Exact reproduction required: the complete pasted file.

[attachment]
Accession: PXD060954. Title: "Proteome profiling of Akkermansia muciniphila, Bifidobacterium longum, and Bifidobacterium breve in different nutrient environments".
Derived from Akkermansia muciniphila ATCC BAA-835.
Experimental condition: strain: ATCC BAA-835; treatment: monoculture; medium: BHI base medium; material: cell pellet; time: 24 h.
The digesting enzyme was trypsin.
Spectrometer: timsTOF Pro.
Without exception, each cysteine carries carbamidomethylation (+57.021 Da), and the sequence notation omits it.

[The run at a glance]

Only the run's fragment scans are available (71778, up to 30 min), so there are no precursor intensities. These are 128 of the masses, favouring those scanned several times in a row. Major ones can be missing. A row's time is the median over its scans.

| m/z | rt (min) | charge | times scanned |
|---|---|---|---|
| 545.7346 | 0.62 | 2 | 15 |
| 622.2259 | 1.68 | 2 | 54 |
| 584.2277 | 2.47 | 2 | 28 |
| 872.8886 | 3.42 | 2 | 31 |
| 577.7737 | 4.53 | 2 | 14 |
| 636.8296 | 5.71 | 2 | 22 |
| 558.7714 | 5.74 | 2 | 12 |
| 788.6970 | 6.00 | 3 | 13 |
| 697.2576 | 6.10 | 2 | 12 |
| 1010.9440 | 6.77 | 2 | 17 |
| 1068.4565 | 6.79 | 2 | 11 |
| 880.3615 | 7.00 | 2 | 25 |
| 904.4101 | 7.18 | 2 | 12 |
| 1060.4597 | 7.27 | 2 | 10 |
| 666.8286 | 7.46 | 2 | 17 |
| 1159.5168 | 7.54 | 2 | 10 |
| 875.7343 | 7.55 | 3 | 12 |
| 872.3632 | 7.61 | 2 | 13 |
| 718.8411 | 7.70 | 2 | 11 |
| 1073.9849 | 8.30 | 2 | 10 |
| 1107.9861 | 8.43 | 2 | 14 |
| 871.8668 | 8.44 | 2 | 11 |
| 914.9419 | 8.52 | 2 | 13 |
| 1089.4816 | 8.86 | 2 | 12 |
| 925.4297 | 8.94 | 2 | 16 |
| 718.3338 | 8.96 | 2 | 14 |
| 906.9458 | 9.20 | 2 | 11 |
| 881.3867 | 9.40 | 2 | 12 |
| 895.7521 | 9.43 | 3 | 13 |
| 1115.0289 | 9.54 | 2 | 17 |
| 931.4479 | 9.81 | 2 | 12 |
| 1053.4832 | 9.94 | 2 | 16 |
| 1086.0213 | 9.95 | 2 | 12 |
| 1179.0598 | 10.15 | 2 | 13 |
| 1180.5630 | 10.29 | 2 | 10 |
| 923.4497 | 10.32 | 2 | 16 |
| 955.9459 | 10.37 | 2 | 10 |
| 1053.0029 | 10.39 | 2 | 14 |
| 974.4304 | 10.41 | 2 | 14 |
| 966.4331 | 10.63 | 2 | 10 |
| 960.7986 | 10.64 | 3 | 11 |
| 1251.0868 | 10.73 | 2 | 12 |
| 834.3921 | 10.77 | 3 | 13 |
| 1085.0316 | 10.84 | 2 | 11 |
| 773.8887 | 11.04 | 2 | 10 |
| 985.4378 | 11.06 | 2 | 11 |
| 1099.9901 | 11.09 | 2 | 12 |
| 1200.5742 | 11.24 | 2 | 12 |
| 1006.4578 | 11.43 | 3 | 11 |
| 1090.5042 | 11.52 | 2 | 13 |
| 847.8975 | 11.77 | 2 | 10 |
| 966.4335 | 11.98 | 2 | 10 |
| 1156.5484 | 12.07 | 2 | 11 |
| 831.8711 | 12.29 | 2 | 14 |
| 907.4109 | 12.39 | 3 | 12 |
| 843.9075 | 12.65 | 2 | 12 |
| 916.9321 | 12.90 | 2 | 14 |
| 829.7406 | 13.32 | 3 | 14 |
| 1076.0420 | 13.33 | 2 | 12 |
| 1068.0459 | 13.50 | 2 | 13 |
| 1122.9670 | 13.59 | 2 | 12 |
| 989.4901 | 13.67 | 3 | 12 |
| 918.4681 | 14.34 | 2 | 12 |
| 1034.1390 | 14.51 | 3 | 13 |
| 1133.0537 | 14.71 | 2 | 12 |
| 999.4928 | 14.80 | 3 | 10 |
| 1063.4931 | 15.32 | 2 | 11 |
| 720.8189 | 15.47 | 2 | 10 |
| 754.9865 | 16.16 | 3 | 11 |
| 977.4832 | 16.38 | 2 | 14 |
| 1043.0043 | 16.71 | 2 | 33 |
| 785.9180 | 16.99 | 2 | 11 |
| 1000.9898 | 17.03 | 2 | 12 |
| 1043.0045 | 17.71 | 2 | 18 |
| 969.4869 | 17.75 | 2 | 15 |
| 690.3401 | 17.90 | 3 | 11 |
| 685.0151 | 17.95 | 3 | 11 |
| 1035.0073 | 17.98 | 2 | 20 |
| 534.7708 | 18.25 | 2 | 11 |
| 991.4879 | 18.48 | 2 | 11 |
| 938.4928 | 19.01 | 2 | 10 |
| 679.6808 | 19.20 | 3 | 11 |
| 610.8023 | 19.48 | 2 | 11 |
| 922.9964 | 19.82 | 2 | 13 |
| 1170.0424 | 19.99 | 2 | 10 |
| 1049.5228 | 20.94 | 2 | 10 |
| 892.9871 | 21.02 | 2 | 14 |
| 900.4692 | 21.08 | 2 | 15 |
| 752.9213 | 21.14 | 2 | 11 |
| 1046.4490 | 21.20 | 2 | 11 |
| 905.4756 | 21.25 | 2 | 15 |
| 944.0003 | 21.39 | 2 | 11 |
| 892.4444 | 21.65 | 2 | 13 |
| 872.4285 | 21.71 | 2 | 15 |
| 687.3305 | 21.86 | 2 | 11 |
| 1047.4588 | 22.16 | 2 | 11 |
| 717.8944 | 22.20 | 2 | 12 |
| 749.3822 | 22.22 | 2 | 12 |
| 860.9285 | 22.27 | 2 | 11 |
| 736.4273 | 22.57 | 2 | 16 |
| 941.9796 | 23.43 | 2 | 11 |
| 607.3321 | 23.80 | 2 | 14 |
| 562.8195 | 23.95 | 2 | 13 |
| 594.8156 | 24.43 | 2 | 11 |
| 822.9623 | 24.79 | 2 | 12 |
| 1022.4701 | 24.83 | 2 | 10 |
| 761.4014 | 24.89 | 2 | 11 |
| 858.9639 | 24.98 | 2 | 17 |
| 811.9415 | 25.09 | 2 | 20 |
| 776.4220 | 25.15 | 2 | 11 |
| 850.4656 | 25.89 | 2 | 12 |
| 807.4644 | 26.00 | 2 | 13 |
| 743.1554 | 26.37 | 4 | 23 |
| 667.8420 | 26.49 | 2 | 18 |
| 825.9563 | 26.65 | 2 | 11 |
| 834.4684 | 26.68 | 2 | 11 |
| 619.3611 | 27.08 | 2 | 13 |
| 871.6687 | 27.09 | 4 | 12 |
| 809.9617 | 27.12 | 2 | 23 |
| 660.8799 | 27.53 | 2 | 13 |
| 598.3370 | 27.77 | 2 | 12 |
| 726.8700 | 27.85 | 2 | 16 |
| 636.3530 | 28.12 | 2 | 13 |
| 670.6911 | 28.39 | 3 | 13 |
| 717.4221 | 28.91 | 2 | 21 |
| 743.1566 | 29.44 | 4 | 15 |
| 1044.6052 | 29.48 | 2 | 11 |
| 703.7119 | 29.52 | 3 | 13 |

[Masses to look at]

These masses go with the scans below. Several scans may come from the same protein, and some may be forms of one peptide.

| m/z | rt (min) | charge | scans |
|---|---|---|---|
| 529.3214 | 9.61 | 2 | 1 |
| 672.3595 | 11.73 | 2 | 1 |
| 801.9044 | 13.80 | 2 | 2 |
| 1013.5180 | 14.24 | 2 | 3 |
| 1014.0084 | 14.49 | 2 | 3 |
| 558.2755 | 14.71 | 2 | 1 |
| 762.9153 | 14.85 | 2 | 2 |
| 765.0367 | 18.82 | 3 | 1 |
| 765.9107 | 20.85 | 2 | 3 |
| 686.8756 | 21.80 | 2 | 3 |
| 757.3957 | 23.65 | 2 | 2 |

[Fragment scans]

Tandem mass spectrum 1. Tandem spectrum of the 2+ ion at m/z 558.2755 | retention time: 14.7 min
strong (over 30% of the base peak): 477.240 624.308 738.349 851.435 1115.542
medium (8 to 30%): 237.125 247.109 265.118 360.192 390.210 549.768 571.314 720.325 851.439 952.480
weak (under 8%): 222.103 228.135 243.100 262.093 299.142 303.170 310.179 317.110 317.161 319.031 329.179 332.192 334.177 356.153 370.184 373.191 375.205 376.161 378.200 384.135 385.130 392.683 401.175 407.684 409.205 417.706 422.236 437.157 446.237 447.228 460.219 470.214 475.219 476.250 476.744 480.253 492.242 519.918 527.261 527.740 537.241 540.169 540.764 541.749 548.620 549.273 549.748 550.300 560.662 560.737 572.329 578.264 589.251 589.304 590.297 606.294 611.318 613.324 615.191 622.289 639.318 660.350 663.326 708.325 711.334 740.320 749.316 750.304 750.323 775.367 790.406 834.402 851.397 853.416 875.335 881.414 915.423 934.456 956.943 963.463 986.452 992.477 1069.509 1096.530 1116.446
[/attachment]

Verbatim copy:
Accession: PXD060954. Title: "Proteome profiling of Akkermansia muciniphila, Bifidobacterium longum, and Bifidobacterium breve in different nutrient environments".
Derived from Akkermansia muciniphila ATCC BAA-835.
Experimental condition: strain: ATCC BAA-835; treatment: monoculture; medium: BHI base medium; material: cell pellet; time: 24 h.
The digesting enzyme was trypsin.
Spectrometer: timsTOF Pro.
Without exception, each cysteine carries carbamidomethylation (+57.021 Da), and the sequence notation omits it.

[The run at a glance]

Only the run's fragment scans are available (71778, up to 30 min), so there are no precursor intensities. These are 128 of the masses, favouring those scanned several times in a row. Major ones can be missing. A row's time is the median over its scans.

| m/z | rt (min) | charge | times scanned |
|---|---|---|---|
| 545.7346 | 0.62 | 2 | 15 |
| 622.2259 | 1.68 | 2 | 54 |
| 584.2277 | 2.47 | 2 | 28 |
| 872.8886 | 3.42 | 2 | 31 |
| 577.7737 | 4.53 | 2 | 14 |
| 636.8296 | 5.71 | 2 | 22 |
| 558.7714 | 5.74 | 2 | 12 |
| 788.6970 | 6.00 | 3 | 13 |
| 697.2576 | 6.10 | 2 | 12 |
| 1010.9440 | 6.77 | 2 | 17 |
| 1068.4565 | 6.79 | 2 | 11 |
| 880.3615 | 7.00 | 2 | 25 |
| 904.4101 | 7.18 | 2 | 12 |
| 1060.4597 | 7.27 | 2 | 10 |
| 666.8286 | 7.46 | 2 | 17 |
| 1159.5168 | 7.54 | 2 | 10 |
| 875.7343 | 7.55 | 3 | 12 |
| 872.3632 | 7.61 | 2 | 13 |
| 718.8411 | 7.70 | 2 | 11 |
| 1073.9849 | 8.30 | 2 | 10 |
| 1107.9861 | 8.43 | 2 | 14 |
| 871.8668 | 8.44 | 2 | 11 |
| 914.9419 | 8.52 | 2 | 13 |
| 1089.4816 | 8.86 | 2 | 12 |
| 925.4297 | 8.94 | 2 | 16 |
| 718.3338 | 8.96 | 2 | 14 |
| 906.9458 | 9.20 | 2 | 11 |
| 881.3867 | 9.40 | 2 | 12 |
| 895.7521 | 9.43 | 3 | 13 |
| 1115.0289 | 9.54 | 2 | 17 |
| 931.4479 | 9.81 | 2 | 12 |
| 1053.4832 | 9.94 | 2 | 16 |
| 1086.0213 | 9.95 | 2 | 12 |
| 1179.0598 | 10.15 | 2 | 13 |
| 1180.5630 | 10.29 | 2 | 10 |
| 923.4497 | 10.32 | 2 | 16 |
| 955.9459 | 10.37 | 2 | 10 |
| 1053.0029 | 10.39 | 2 | 14 |
| 974.4304 | 10.41 | 2 | 14 |
| 966.4331 | 10.63 | 2 | 10 |
| 960.7986 | 10.64 | 3 | 11 |
| 1251.0868 | 10.73 | 2 | 12 |
| 834.3921 | 10.77 | 3 | 13 |
| 1085.0316 | 10.84 | 2 | 11 |
| 773.8887 | 11.04 | 2 | 10 |
| 985.4378 | 11.06 | 2 | 11 |
| 1099.9901 | 11.09 | 2 | 12 |
| 1200.5742 | 11.24 | 2 | 12 |
| 1006.4578 | 11.43 | 3 | 11 |
| 1090.5042 | 11.52 | 2 | 13 |
| 847.8975 | 11.77 | 2 | 10 |
| 966.4335 | 11.98 | 2 | 10 |
| 1156.5484 | 12.07 | 2 | 11 |
| 831.8711 | 12.29 | 2 | 14 |
| 907.4109 | 12.39 | 3 | 12 |
| 843.9075 | 12.65 | 2 | 12 |
| 916.9321 | 12.90 | 2 | 14 |
| 829.7406 | 13.32 | 3 | 14 |
| 1076.0420 | 13.33 | 2 | 12 |
| 1068.0459 | 13.50 | 2 | 13 |
| 1122.9670 | 13.59 | 2 | 12 |
| 989.4901 | 13.67 | 3 | 12 |
| 918.4681 | 14.34 | 2 | 12 |
| 1034.1390 | 14.51 | 3 | 13 |
| 1133.0537 | 14.71 | 2 | 12 |
| 999.4928 | 14.80 | 3 | 10 |
| 1063.4931 | 15.32 | 2 | 11 |
| 720.8189 | 15.47 | 2 | 10 |
| 754.9865 | 16.16 | 3 | 11 |
| 977.4832 | 16.38 | 2 | 14 |
| 1043.0043 | 16.71 | 2 | 33 |
| 785.9180 | 16.99 | 2 | 11 |
| 1000.9898 | 17.03 | 2 | 12 |
| 1043.0045 | 17.71 | 2 | 18 |
| 969.4869 | 17.75 | 2 | 15 |
| 690.3401 | 17.90 | 3 | 11 |
| 685.0151 | 17.95 | 3 | 11 |
| 1035.0073 | 17.98 | 2 | 20 |
| 534.7708 | 18.25 | 2 | 11 |
| 991.4879 | 18.48 | 2 | 11 |
| 938.4928 | 19.01 | 2 | 10 |
| 679.6808 | 19.20 | 3 | 11 |
| 610.8023 | 19.48 | 2 | 11 |
| 922.9964 | 19.82 | 2 | 13 |
| 1170.0424 | 19.99 | 2 | 10 |
| 1049.5228 | 20.94 | 2 | 10 |
| 892.9871 | 21.02 | 2 | 14 |
| 900.4692 | 21.08 | 2 | 15 |
| 752.9213 | 21.14 | 2 | 11 |
| 1046.4490 | 21.20 | 2 | 11 |
| 905.4756 | 21.25 | 2 | 15 |
| 944.0003 | 21.39 | 2 | 11 |
| 892.4444 | 21.65 | 2 | 13 |
| 872.4285 | 21.71 | 2 | 15 |
| 687.3305 | 21.86 | 2 | 11 |
| 1047.4588 | 22.16 | 2 | 11 |
| 717.8944 | 22.20 | 2 | 12 |
| 749.3822 | 22.22 | 2 | 12 |
| 860.9285 | 22.27 | 2 | 11 |
| 736.4273 | 22.57 | 2 | 16 |
| 941.9796 | 23.43 | 2 | 11 |
| 607.3321 | 23.80 | 2 | 14 |
| 562.8195 | 23.95 | 2 | 13 |
| 594.8156 | 24.43 | 2 | 11 |
| 822.9623 | 24.79 | 2 | 12 |
| 1022.4701 | 24.83 | 2 | 10 |
| 761.4014 | 24.89 | 2 | 11 |
| 858.9639 | 24.98 | 2 | 17 |
| 811.9415 | 25.09 | 2 | 20 |
| 776.4220 | 25.15 | 2 | 11 |
| 850.4656 | 25.89 | 2 | 12 |
| 807.4644 | 26.00 | 2 | 13 |
| 743.1554 | 26.37 | 4 | 23 |
| 667.8420 | 26.49 | 2 | 18 |
| 825.9563 | 26.65 | 2 | 11 |
| 834.4684 | 26.68 | 2 | 11 |
| 619.3611 | 27.08 | 2 | 13 |
| 871.6687 | 27.09 | 4 | 12 |
| 809.9617 | 27.12 | 2 | 23 |
| 660.8799 | 27.53 | 2 | 13 |
| 598.3370 | 27.77 | 2 | 12 |
| 726.8700 | 27.85 | 2 | 16 |
| 636.3530 | 28.12 | 2 | 13 |
| 670.6911 | 28.39 | 3 | 13 |
| 717.4221 | 28.91 | 2 | 21 |
| 743.1566 | 29.44 | 4 | 15 |
| 1044.6052 | 29.48 | 2 | 11 |
| 703.7119 | 29.52 | 3 | 13 |

[Masses to look at]

These masses go with the scans below. Several scans may come from the same protein, and some may be forms of one peptide.

| m/z | rt (min) | charge | scans |
|---|---|---|---|
| 529.3214 | 9.61 | 2 | 1 |
| 672.3595 | 11.73 | 2 | 1 |
| 801.9044 | 13.80 | 2 | 2 |
| 1013.5180 | 14.24 | 2 | 3 |
| 1014.0084 | 14.49 | 2 | 3 |
| 558.2755 | 14.71 | 2 | 1 |
| 762.9153 | 14.85 | 2 | 2 |
| 765.0367 | 18.82 | 3 | 1 |
| 765.9107 | 20.85 | 2 | 3 |
| 686.8756 | 21.80 | 2 | 3 |
| 757.3957 | 23.65 | 2 | 2 |

[Fragment scans]

Tandem mass spectrum 1. Tandem spectrum of the 2+ ion at m/z 558.2755 | retention time: 14.7 min
strong (over 30% of the base peak): 477.240 624.308 738.349 851.435 1115.542
medium (8 to 30%): 237.125 247.109 265.118 360.192 390.210 549.768 571.314 720.325 851.439 952.480
weak (under 8%): 222.103 228.135 243.100 262.093 299.142 303.170 310.179 317.110 317.161 319.031 329.179 332.192 334.177 356.153 370.184 373.191 375.205 376.161 378.200 384.135 385.130 392.683 401.175 407.684 409.205 417.706 422.236 437.157 446.237 447.228 460.219 470.214 475.219 476.250 476.744 480.253 492.242 519.918 527.261 527.740 537.241 540.169 540.764 541.749 548.620 549.273 549.748 550.300 560.662 560.737 572.329 578.264 589.251 589.304 590.297 606.294 611.318 613.324 615.191 622.289 639.318 660.350 663.326 708.325 711.334 740.320 749.316 750.304 750.323 775.367 790.406 834.402 851.397 853.416 875.335 881.414 915.423 934.456 956.943 963.463 986.452 992.477 1069.509 1096.530 1116.446